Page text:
Following a good training and nutrition routine but not seeing results
I was chatting with a woman yesterday after she hit me up on IG with some questions about her training and nutrition.
She’s doing a lot of things really well.
Eating mostly quality foods. Getting in daily movement. Lifting weights.
Said that her sleep could be better and stress is fairly high but whose isn’t?
Anyway, she was more seeking confirmation that there weren’t any major red flags with her training and nutrition because she doesn’t seem to be making any progress.
I asked her for more specifics and how long she’s felt like she’s been dialed in with not much to show for it.
She said that over the past year she’s been super consistent and before that it was kind of hit or miss. And she’s down about 7 lbs. over the past year which she’s not happy with.
Then, I asked her if she’s ever worked with a coach before …
To which she promptly replied, “no.”
I said, do you mind me asking why not?
She said, because I have this persistent idea in my mind that I should be able to do this on my own.
We chatted a bit more. I gave her my feedback and told her to reach out if she ever decides to pursue the coaching avenue.
And since that conversation, I have not been able to get that damn thought out of my head.
“I have this idea that I should be able to do this on my own.”
Is your training and nutrition really something you should address on your own?
Let’s apply that to other situations in life …
I’m really struggling with depression and my mental health is suffering. What? See a therapist?
No, I have this idea that I should be able to do this on my own.
Damn, I tore my ACL and I need surgery on my knee. A surgeon you say??
But I have this idea that I should be able to do this on my own.
My kid is really struggling with their speech and it’s just not getting any better.
Why would I send them to a speech therapist? I have this idea that they should be able to do this on their own.
If I asked the average person, what’s the ONE thing that if you don’t have, you have nothing …
And I’m guessing the answer of health will be among the most common. Physical health, mental health, emotional health.
So why is it that the most important thing to many of us is the thing we’re convinced we need to figure out on our own?
Fear? Pride? Stubbornness?
Why and when investing in a nutrition coach makes sense
I had two people message me yesterday acknowledging their fear of investing in a coach because of past experiences.
They’ve paid for programs or coaches that didn’t solve their problems and now they feel paralyzed with investing again because what if they’re out even more money without a solution?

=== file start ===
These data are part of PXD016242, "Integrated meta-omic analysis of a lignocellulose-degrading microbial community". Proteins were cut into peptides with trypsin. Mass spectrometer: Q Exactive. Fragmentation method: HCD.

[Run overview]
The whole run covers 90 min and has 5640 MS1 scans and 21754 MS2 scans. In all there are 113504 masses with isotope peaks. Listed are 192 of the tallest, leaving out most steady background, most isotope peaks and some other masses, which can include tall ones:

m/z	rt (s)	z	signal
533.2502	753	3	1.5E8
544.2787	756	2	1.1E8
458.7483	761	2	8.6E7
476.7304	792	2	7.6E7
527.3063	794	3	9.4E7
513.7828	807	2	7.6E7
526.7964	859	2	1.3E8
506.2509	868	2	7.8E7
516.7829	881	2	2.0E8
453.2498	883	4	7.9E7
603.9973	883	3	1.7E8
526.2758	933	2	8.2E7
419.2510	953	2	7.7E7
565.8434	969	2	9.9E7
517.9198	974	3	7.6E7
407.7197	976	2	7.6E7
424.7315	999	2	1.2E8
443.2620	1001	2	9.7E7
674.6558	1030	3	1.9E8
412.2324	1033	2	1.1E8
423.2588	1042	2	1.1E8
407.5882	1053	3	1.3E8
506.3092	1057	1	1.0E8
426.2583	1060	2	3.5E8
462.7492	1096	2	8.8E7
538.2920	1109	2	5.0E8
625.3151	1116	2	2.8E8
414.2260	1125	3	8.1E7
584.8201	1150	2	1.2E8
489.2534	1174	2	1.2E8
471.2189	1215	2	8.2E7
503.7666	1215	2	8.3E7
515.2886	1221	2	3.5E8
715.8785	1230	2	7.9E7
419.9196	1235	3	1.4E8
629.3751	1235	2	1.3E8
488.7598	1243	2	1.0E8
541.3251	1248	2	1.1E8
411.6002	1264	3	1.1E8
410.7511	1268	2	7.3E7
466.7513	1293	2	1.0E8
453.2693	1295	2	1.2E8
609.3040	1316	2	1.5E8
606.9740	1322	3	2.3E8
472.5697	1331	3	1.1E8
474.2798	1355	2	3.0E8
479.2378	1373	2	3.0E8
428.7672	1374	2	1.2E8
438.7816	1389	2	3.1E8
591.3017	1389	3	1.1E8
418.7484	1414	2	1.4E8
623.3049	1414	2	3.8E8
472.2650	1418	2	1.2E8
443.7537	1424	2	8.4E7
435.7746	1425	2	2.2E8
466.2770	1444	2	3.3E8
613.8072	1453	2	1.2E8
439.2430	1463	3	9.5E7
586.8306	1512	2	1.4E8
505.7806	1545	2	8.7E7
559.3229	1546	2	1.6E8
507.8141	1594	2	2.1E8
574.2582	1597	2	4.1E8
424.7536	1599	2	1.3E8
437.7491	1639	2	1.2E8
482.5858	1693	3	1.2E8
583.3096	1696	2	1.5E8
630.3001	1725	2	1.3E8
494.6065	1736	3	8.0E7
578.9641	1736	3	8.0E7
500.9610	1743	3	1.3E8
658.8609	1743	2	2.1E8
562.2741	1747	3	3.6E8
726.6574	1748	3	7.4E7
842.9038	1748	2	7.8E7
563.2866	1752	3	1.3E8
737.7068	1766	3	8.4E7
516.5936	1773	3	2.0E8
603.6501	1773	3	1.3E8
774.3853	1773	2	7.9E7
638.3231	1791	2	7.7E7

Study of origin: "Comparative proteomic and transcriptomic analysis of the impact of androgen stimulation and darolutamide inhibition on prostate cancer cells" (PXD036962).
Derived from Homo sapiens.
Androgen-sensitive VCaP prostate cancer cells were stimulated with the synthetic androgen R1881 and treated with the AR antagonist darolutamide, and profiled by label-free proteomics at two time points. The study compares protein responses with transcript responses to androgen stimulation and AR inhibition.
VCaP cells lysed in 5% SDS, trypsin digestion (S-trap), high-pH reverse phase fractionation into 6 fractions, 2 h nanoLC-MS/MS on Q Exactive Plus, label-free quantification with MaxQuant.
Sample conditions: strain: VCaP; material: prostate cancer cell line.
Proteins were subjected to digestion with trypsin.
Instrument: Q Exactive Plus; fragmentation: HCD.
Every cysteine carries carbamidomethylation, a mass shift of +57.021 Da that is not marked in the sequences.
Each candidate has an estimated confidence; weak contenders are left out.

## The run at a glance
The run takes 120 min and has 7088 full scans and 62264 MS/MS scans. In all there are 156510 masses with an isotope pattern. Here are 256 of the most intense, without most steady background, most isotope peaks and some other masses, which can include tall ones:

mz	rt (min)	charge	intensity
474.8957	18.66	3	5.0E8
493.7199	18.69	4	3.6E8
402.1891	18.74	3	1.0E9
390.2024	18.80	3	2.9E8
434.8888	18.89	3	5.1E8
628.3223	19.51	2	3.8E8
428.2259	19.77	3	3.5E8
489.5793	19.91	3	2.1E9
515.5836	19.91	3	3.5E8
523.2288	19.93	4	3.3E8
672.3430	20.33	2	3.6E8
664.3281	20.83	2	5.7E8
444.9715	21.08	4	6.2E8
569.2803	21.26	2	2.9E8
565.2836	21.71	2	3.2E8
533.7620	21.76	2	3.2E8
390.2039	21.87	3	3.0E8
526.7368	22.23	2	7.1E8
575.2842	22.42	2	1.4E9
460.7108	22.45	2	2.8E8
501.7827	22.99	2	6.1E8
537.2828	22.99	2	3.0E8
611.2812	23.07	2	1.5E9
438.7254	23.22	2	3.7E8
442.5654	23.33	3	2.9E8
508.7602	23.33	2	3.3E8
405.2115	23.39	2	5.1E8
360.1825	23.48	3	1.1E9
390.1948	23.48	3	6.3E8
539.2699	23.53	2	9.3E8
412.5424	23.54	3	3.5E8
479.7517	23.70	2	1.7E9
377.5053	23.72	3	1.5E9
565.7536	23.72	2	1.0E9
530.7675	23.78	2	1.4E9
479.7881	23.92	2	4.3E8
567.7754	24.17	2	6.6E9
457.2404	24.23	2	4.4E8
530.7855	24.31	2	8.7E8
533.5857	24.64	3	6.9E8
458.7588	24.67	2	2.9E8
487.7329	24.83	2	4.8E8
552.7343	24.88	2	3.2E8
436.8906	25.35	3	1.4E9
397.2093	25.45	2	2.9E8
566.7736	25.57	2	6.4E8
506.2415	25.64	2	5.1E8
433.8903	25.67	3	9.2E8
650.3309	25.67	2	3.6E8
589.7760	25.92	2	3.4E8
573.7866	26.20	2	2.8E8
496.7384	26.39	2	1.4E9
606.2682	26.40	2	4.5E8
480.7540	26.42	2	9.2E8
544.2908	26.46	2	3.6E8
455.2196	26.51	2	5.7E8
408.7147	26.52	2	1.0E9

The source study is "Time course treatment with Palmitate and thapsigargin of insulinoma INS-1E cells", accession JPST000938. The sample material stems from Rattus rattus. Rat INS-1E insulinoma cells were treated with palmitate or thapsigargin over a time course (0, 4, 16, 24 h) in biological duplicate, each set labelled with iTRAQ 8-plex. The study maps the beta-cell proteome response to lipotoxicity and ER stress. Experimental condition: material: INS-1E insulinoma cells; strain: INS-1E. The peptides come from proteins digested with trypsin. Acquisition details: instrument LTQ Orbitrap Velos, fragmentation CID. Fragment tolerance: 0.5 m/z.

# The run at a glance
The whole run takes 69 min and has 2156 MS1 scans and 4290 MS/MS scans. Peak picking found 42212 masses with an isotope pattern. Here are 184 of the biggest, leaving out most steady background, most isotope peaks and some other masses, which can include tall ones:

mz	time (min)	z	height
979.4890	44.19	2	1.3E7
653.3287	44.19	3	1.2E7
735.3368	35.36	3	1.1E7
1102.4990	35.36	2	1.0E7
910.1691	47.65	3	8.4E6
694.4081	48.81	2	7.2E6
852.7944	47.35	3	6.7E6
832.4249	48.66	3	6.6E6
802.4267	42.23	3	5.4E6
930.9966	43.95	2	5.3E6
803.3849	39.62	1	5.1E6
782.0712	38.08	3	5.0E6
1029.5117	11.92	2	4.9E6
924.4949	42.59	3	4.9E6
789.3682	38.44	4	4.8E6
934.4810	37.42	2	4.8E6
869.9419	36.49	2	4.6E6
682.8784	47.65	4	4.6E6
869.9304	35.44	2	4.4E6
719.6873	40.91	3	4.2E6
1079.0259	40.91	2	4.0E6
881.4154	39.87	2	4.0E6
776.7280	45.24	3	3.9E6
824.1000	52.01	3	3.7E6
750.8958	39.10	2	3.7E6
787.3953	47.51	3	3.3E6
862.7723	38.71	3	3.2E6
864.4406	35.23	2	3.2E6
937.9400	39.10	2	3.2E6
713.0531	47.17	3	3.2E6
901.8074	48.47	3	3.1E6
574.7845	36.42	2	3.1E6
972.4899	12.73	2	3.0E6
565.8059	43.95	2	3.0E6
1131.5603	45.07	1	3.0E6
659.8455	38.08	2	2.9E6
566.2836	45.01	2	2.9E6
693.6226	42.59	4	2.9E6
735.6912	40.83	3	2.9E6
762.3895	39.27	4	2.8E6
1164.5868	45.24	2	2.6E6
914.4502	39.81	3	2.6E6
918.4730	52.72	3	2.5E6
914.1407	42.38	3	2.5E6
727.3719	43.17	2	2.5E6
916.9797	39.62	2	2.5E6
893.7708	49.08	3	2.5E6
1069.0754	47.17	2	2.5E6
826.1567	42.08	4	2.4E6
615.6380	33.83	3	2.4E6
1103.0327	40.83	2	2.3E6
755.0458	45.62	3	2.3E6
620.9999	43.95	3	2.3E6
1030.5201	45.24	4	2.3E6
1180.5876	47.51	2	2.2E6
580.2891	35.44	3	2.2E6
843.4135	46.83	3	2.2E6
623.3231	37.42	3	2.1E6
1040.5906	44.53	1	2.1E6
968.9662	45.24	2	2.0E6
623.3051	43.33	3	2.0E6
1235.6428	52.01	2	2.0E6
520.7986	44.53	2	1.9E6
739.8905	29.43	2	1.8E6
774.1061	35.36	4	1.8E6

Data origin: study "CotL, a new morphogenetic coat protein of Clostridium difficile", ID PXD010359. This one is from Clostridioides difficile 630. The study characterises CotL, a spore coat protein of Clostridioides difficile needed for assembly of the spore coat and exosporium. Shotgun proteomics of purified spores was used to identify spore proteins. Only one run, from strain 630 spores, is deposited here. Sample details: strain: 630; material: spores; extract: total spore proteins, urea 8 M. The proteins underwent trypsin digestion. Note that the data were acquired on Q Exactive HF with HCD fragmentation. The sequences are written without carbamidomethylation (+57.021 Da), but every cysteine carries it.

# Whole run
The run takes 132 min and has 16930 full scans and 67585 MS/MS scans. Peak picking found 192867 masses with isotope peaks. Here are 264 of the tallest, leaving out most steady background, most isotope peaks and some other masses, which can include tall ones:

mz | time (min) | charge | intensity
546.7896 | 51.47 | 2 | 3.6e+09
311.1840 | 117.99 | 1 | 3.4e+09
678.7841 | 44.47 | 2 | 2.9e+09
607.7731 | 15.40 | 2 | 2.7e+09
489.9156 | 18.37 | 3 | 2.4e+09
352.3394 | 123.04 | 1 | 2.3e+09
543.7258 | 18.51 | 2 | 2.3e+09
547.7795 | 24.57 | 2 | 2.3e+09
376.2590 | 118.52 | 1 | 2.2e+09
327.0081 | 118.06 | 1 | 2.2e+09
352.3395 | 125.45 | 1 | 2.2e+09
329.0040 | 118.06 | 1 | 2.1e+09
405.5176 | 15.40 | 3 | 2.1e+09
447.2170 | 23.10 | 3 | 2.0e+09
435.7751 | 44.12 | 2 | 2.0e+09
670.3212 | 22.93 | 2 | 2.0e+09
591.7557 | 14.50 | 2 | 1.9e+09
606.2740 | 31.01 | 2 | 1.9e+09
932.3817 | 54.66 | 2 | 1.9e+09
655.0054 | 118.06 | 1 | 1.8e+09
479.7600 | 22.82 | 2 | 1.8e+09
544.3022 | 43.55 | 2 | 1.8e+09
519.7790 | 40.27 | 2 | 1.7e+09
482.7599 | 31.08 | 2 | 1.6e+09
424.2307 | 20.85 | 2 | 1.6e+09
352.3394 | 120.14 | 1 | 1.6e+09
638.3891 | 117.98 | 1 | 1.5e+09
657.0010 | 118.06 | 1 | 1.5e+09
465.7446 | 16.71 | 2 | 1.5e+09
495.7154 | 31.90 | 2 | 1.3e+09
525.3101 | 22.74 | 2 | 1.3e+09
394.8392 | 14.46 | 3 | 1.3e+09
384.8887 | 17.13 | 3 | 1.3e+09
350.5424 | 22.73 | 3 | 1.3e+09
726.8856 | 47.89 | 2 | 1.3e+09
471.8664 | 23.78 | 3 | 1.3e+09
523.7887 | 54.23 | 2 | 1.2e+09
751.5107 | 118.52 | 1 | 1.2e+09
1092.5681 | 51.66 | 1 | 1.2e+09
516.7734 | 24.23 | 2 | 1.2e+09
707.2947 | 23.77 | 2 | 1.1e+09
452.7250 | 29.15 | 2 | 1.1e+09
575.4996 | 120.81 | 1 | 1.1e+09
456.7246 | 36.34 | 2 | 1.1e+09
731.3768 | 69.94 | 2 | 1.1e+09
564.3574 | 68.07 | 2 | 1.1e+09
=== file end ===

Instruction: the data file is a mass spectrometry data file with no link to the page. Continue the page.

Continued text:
There are several things to address with this line of thinking …
1. Are you ok with keeping your current problems? If so, then definitely don’t invest. If your current problems aren’t painful enough then you certainly won’t feel the need to solve them.
2. Why do you view this as a one and done thing? I’m sure you had bad teachers throughout your time in school. Did one bad teacher make you stop paying to go to school? No, because you wanted something (more knowledge) so you kept showing up to acquire it.
You want better health? Improved body composition? A healthy relationship with food? Then you’ll keep working with people who can help you achieve those things.
3. It wasn’t wasted money. I spent 10 years of my life on the yo-yo dieters hamster wheel. I invested thousands and thousands of dollars into programs that basically drove me into disordered eating and body dysmorphia. I don’t regret a single penny I spent because they gave me a wealth of understanding in what works and what doesn’t work for me. I didn’t lose money. I paid for valuable lessons.
4. What happens if you don’t? Imagine if I gave up after 10 years and decided that I would no longer invest in solving my problems. I’d be sitting here today with over 20 years of struggle and frustration instead of 10. The time is going to pass anyway. The pivotal moment for me was finding and investing in a coach who changed my life. And then I decided that my health was a non negotiable investment for myself each and every year.
5. Doing it on your own happens after you learn how to do it on your own. The other day Coach Liz got a text from a former client (I’ll share the pic below). She worked with Liz for about 10 months and made incredible progress. Well, it’s been about a year since she graduated and has been making even more progress on her own.
That’s how this works in every area of life.
Learn from an expert. Acquire the skillset to fly solo.
I’ll never understand the concept of feeling like you should be able to figure it out on your own.
My real interpretation is … if I do it on my own, then I always have a built-in reason (aka excuse) as to why I’m not where I want to be. And then I’m in control (perceived control).
Once I give up that perceived control and actually get the help I need … then shit gets real. I no longer have my built-in excuse and it’s just me … naked, vulnerable, and exposed.
Correct. And that’s what it takes to create change.
The real response you should give is … I’m not ready to truly change.
Which is always acceptable and at least you’re being honest with yourself.
Hope this makes sense.